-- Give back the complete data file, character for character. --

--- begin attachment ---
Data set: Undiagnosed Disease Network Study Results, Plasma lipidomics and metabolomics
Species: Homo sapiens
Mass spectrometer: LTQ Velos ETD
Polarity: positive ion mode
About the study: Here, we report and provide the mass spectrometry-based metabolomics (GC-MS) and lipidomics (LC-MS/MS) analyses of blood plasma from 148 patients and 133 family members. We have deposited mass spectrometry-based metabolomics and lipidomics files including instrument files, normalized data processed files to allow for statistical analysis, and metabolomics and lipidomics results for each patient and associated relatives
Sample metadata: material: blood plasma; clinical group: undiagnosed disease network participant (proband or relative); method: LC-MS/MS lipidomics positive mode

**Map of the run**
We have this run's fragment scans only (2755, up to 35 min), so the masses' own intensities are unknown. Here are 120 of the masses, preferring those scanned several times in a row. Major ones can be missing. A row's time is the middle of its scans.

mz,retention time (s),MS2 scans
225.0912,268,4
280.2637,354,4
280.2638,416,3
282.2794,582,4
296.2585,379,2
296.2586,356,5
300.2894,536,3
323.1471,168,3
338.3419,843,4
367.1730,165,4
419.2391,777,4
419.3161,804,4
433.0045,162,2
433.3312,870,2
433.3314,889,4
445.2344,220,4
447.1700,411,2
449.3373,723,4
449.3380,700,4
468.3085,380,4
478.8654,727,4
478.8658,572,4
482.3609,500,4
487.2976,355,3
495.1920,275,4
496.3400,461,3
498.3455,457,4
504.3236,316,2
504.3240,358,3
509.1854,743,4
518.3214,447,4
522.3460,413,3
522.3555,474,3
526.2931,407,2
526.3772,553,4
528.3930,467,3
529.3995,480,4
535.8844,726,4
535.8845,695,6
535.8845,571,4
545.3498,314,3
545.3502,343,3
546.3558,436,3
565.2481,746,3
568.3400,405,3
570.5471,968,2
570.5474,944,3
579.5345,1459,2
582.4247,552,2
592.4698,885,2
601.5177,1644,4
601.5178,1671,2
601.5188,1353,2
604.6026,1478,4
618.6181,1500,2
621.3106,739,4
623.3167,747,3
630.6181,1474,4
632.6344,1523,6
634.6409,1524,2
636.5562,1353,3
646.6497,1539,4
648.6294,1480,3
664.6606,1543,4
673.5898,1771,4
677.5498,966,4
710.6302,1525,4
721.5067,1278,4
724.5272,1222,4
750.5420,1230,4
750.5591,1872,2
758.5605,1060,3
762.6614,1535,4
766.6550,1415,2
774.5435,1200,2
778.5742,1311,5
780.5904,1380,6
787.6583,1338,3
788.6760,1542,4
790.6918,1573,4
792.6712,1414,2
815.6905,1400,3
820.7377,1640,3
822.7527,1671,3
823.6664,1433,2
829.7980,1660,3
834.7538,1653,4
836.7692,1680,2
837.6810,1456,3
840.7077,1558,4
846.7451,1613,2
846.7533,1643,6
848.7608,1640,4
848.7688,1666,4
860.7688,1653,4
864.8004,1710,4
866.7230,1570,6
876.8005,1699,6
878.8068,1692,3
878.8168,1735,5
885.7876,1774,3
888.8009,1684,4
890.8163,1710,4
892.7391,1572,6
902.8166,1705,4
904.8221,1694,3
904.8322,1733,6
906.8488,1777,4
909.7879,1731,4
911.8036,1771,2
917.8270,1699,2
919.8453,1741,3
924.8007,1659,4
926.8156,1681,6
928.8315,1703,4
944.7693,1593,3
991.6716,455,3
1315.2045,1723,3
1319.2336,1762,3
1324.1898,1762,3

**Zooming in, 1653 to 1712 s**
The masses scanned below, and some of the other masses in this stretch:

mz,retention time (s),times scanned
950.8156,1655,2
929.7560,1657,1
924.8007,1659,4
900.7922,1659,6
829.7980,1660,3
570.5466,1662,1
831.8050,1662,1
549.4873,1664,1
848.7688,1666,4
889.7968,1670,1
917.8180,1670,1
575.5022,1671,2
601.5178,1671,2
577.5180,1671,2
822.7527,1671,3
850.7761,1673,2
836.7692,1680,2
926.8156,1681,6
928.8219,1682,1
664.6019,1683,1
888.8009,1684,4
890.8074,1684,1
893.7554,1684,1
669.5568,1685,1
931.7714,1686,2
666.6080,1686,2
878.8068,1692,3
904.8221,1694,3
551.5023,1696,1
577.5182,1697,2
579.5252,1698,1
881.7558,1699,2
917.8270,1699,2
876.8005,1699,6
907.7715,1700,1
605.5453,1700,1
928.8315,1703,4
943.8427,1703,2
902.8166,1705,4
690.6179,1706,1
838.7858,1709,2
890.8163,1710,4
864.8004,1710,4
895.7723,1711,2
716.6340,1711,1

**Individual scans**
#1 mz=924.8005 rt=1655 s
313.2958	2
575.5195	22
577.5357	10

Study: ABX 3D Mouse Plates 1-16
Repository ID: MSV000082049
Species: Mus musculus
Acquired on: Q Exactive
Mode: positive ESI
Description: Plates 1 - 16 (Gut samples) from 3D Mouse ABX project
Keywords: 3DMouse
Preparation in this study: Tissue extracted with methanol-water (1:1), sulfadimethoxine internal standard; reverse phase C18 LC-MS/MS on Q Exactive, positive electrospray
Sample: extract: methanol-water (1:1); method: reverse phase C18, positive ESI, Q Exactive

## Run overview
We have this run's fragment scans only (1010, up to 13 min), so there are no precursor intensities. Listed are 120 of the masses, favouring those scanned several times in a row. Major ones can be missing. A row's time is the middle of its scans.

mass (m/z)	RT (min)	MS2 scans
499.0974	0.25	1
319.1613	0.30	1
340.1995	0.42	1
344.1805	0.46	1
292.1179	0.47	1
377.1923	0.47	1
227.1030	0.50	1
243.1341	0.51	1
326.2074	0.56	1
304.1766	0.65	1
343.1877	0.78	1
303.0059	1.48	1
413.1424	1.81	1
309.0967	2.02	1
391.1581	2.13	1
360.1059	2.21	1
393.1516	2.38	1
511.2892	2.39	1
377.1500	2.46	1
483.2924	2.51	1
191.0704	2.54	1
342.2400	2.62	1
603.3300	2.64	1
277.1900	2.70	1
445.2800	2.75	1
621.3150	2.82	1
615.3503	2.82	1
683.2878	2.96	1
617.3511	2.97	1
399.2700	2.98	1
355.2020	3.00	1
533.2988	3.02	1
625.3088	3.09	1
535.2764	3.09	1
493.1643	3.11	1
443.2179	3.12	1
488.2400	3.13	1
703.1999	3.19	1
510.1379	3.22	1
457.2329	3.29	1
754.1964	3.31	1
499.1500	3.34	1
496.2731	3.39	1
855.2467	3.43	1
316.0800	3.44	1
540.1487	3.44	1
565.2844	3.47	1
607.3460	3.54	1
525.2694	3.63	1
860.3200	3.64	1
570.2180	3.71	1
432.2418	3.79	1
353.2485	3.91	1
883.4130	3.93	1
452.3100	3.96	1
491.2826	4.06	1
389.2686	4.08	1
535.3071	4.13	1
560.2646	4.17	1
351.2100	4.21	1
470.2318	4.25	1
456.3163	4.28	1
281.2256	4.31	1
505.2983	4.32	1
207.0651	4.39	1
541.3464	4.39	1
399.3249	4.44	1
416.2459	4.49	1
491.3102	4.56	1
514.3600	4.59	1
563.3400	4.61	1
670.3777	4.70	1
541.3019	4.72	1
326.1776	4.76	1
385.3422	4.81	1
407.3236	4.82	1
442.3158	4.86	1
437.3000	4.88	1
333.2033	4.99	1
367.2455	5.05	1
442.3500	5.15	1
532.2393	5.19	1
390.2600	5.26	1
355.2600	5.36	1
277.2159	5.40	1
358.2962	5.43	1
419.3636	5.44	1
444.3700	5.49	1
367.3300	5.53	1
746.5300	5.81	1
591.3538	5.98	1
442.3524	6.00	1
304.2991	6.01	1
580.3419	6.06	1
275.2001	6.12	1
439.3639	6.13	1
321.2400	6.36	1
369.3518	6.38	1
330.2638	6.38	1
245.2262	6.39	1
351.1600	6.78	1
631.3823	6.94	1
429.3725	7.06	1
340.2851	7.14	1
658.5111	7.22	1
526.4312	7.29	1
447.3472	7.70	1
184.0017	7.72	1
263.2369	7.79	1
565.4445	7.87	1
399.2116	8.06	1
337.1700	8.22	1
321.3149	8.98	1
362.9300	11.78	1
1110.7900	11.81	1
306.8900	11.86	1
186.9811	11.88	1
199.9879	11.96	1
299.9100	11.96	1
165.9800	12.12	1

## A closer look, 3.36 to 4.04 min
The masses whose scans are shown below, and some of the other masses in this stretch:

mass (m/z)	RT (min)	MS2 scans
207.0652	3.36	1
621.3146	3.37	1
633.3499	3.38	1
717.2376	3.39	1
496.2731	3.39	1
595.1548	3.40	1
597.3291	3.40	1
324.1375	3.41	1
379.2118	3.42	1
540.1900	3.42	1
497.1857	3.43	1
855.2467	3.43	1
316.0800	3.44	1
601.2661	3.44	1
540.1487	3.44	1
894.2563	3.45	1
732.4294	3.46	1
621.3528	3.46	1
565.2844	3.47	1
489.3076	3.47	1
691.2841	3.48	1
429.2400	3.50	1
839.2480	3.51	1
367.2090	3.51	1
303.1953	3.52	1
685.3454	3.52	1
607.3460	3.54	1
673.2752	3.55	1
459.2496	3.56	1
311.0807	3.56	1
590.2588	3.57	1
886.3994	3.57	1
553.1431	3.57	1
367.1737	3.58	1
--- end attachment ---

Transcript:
Data set: Undiagnosed Disease Network Study Results, Plasma lipidomics and metabolomics
Species: Homo sapiens
Mass spectrometer: LTQ Velos ETD
Polarity: positive ion mode
About the study: Here, we report and provide the mass spectrometry-based metabolomics (GC-MS) and lipidomics (LC-MS/MS) analyses of blood plasma from 148 patients and 133 family members. We have deposited mass spectrometry-based metabolomics and lipidomics files including instrument files, normalized data processed files to allow for statistical analysis, and metabolomics and lipidomics results for each patient and associated relatives
Sample metadata: material: blood plasma; clinical group: undiagnosed disease network participant (proband or relative); method: LC-MS/MS lipidomics positive mode

**Map of the run**
We have this run's fragment scans only (2755, up to 35 min), so the masses' own intensities are unknown. Here are 120 of the masses, preferring those scanned several times in a row. Major ones can be missing. A row's time is the middle of its scans.

mz,retention time (s),MS2 scans
225.0912,268,4
280.2637,354,4
280.2638,416,3
282.2794,582,4
296.2585,379,2
296.2586,356,5
300.2894,536,3
323.1471,168,3
338.3419,843,4
367.1730,165,4
419.2391,777,4
419.3161,804,4
433.0045,162,2
433.3312,870,2
433.3314,889,4
445.2344,220,4
447.1700,411,2
449.3373,723,4
449.3380,700,4
468.3085,380,4
478.8654,727,4
478.8658,572,4
482.3609,500,4
487.2976,355,3
495.1920,275,4
496.3400,461,3
498.3455,457,4
504.3236,316,2
504.3240,358,3
509.1854,743,4
518.3214,447,4
522.3460,413,3
522.3555,474,3
526.2931,407,2
526.3772,553,4
528.3930,467,3
529.3995,480,4
535.8844,726,4
535.8845,695,6
535.8845,571,4
545.3498,314,3
545.3502,343,3
546.3558,436,3
565.2481,746,3
568.3400,405,3
570.5471,968,2
570.5474,944,3
579.5345,1459,2
582.4247,552,2
592.4698,885,2
601.5177,1644,4
601.5178,1671,2
601.5188,1353,2
604.6026,1478,4
618.6181,1500,2
621.3106,739,4
623.3167,747,3
630.6181,1474,4
632.6344,1523,6
634.6409,1524,2
636.5562,1353,3
646.6497,1539,4
648.6294,1480,3
664.6606,1543,4
673.5898,1771,4
677.5498,966,4
710.6302,1525,4
721.5067,1278,4
724.5272,1222,4
750.5420,1230,4
750.5591,1872,2
758.5605,1060,3
762.6614,1535,4
766.6550,1415,2
774.5435,1200,2
778.5742,1311,5
780.5904,1380,6
787.6583,1338,3
788.6760,1542,4
790.6918,1573,4
792.6712,1414,2
815.6905,1400,3
820.7377,1640,3
822.7527,1671,3
823.6664,1433,2
829.7980,1660,3
834.7538,1653,4
836.7692,1680,2
837.6810,1456,3
840.7077,1558,4
846.7451,1613,2
846.7533,1643,6
848.7608,1640,4
848.7688,1666,4
860.7688,1653,4
864.8004,1710,4
866.7230,1570,6
876.8005,1699,6
878.8068,1692,3
878.8168,1735,5
885.7876,1774,3
888.8009,1684,4
890.8163,1710,4
892.7391,1572,6
902.8166,1705,4
904.8221,1694,3
904.8322,1733,6
906.8488,1777,4
909.7879,1731,4
911.8036,1771,2
917.8270,1699,2
919.8453,1741,3
924.8007,1659,4
926.8156,1681,6
928.8315,1703,4
944.7693,1593,3
991.6716,455,3
1315.2045,1723,3
1319.2336,1762,3
1324.1898,1762,3

**Zooming in, 1653 to 1712 s**
The masses scanned below, and some of the other masses in this stretch:

mz,retention time (s),times scanned
950.8156,1655,2
929.7560,1657,1
924.8007,1659,4
900.7922,1659,6
829.7980,1660,3
570.5466,1662,1
831.8050,1662,1
549.4873,1664,1
848.7688,1666,4
889.7968,1670,1
917.8180,1670,1
575.5022,1671,2
601.5178,1671,2
577.5180,1671,2
822.7527,1671,3
850.7761,1673,2
836.7692,1680,2
926.8156,1681,6
928.8219,1682,1
664.6019,1683,1
888.8009,1684,4
890.8074,1684,1
893.7554,1684,1
669.5568,1685,1
931.7714,1686,2
666.6080,1686,2
878.8068,1692,3
904.8221,1694,3
551.5023,1696,1
577.5182,1697,2
579.5252,1698,1
881.7558,1699,2
917.8270,1699,2
876.8005,1699,6
907.7715,1700,1
605.5453,1700,1
928.8315,1703,4
943.8427,1703,2
902.8166,1705,4
690.6179,1706,1
838.7858,1709,2
890.8163,1710,4
864.8004,1710,4
895.7723,1711,2
716.6340,1711,1

**Individual scans**
#1 mz=924.8005 rt=1655 s
313.2958	2
575.5195	22
577.5357	10

Study: ABX 3D Mouse Plates 1-16
Repository ID: MSV000082049
Species: Mus musculus
Acquired on: Q Exactive
Mode: positive ESI
Description: Plates 1 - 16 (Gut samples) from 3D Mouse ABX project
Keywords: 3DMouse
Preparation in this study: Tissue extracted with methanol-water (1:1), sulfadimethoxine internal standard; reverse phase C18 LC-MS/MS on Q Exactive, positive electrospray
Sample: extract: methanol-water (1:1); method: reverse phase C18, positive ESI, Q Exactive

## Run overview
We have this run's fragment scans only (1010, up to 13 min), so there are no precursor intensities. Listed are 120 of the masses, favouring those scanned several times in a row. Major ones can be missing. A row's time is the middle of its scans.

mass (m/z)	RT (min)	MS2 scans
499.0974	0.25	1
319.1613	0.30	1
340.1995	0.42	1
344.1805	0.46	1
292.1179	0.47	1
377.1923	0.47	1
227.1030	0.50	1
243.1341	0.51	1
326.2074	0.56	1
304.1766	0.65	1
343.1877	0.78	1
303.0059	1.48	1
413.1424	1.81	1
309.0967	2.02	1
391.1581	2.13	1
360.1059	2.21	1
393.1516	2.38	1
511.2892	2.39	1
377.1500	2.46	1
483.2924	2.51	1
191.0704	2.54	1
342.2400	2.62	1
603.3300	2.64	1
277.1900	2.70	1
445.2800	2.75	1
621.3150	2.82	1
615.3503	2.82	1
683.2878	2.96	1
617.3511	2.97	1
399.2700	2.98	1
355.2020	3.00	1
533.2988	3.02	1
625.3088	3.09	1
535.2764	3.09	1
493.1643	3.11	1
443.2179	3.12	1
488.2400	3.13	1
703.1999	3.19	1
510.1379	3.22	1
457.2329	3.29	1
754.1964	3.31	1
499.1500	3.34	1
496.2731	3.39	1
855.2467	3.43	1
316.0800	3.44	1
540.1487	3.44	1
565.2844	3.47	1
607.3460	3.54	1
525.2694	3.63	1
860.3200	3.64	1
570.2180	3.71	1
432.2418	3.79	1
353.2485	3.91	1
883.4130	3.93	1
452.3100	3.96	1
491.2826	4.06	1
389.2686	4.08	1
535.3071	4.13	1
560.2646	4.17	1
351.2100	4.21	1
470.2318	4.25	1
456.3163	4.28	1
281.2256	4.31	1
505.2983	4.32	1
207.0651	4.39	1
541.3464	4.39	1
399.3249	4.44	1
416.2459	4.49	1
491.3102	4.56	1
514.3600	4.59	1
563.3400	4.61	1
670.3777	4.70	1
541.3019	4.72	1
326.1776	4.76	1
385.3422	4.81	1
407.3236	4.82	1
442.3158	4.86	1
437.3000	4.88	1
333.2033	4.99	1
367.2455	5.05	1
442.3500	5.15	1
532.2393	5.19	1
390.2600	5.26	1
355.2600	5.36	1
277.2159	5.40	1
358.2962	5.43	1
419.3636	5.44	1
444.3700	5.49	1
367.3300	5.53	1
746.5300	5.81	1
591.3538	5.98	1
442.3524	6.00	1
304.2991	6.01	1
580.3419	6.06	1
275.2001	6.12	1
439.3639	6.13	1
321.2400	6.36	1
369.3518	6.38	1
330.2638	6.38	1
245.2262	6.39	1
351.1600	6.78	1
631.3823	6.94	1
429.3725	7.06	1
340.2851	7.14	1
658.5111	7.22	1
526.4312	7.29	1
447.3472	7.70	1
184.0017	7.72	1
263.2369	7.79	1
565.4445	7.87	1
399.2116	8.06	1
337.1700	8.22	1
321.3149	8.98	1
362.9300	11.78	1
1110.7900	11.81	1
306.8900	11.86	1
186.9811	11.88	1
199.9879	11.96	1
299.9100	11.96	1
165.9800	12.12	1

## A closer look, 3.36 to 4.04 min
The masses whose scans are shown below, and some of the other masses in this stretch:

mass (m/z)	RT (min)	MS2 scans
207.0652	3.36	1
621.3146	3.37	1
633.3499	3.38	1
717.2376	3.39	1
496.2731	3.39	1
595.1548	3.40	1
597.3291	3.40	1
324.1375	3.41	1
379.2118	3.42	1
540.1900	3.42	1
497.1857	3.43	1
855.2467	3.43	1
316.0800	3.44	1
601.2661	3.44	1
540.1487	3.44	1
894.2563	3.45	1
732.4294	3.46	1
621.3528	3.46	1
565.2844	3.47	1
489.3076	3.47	1
691.2841	3.48	1
429.2400	3.50	1
839.2480	3.51	1
367.2090	3.51	1
303.1953	3.52	1
685.3454	3.52	1
607.3460	3.54	1
673.2752	3.55	1
459.2496	3.56	1
311.0807	3.56	1
590.2588	3.57	1
886.3994	3.57	1
553.1431	3.57	1
367.1737	3.58	1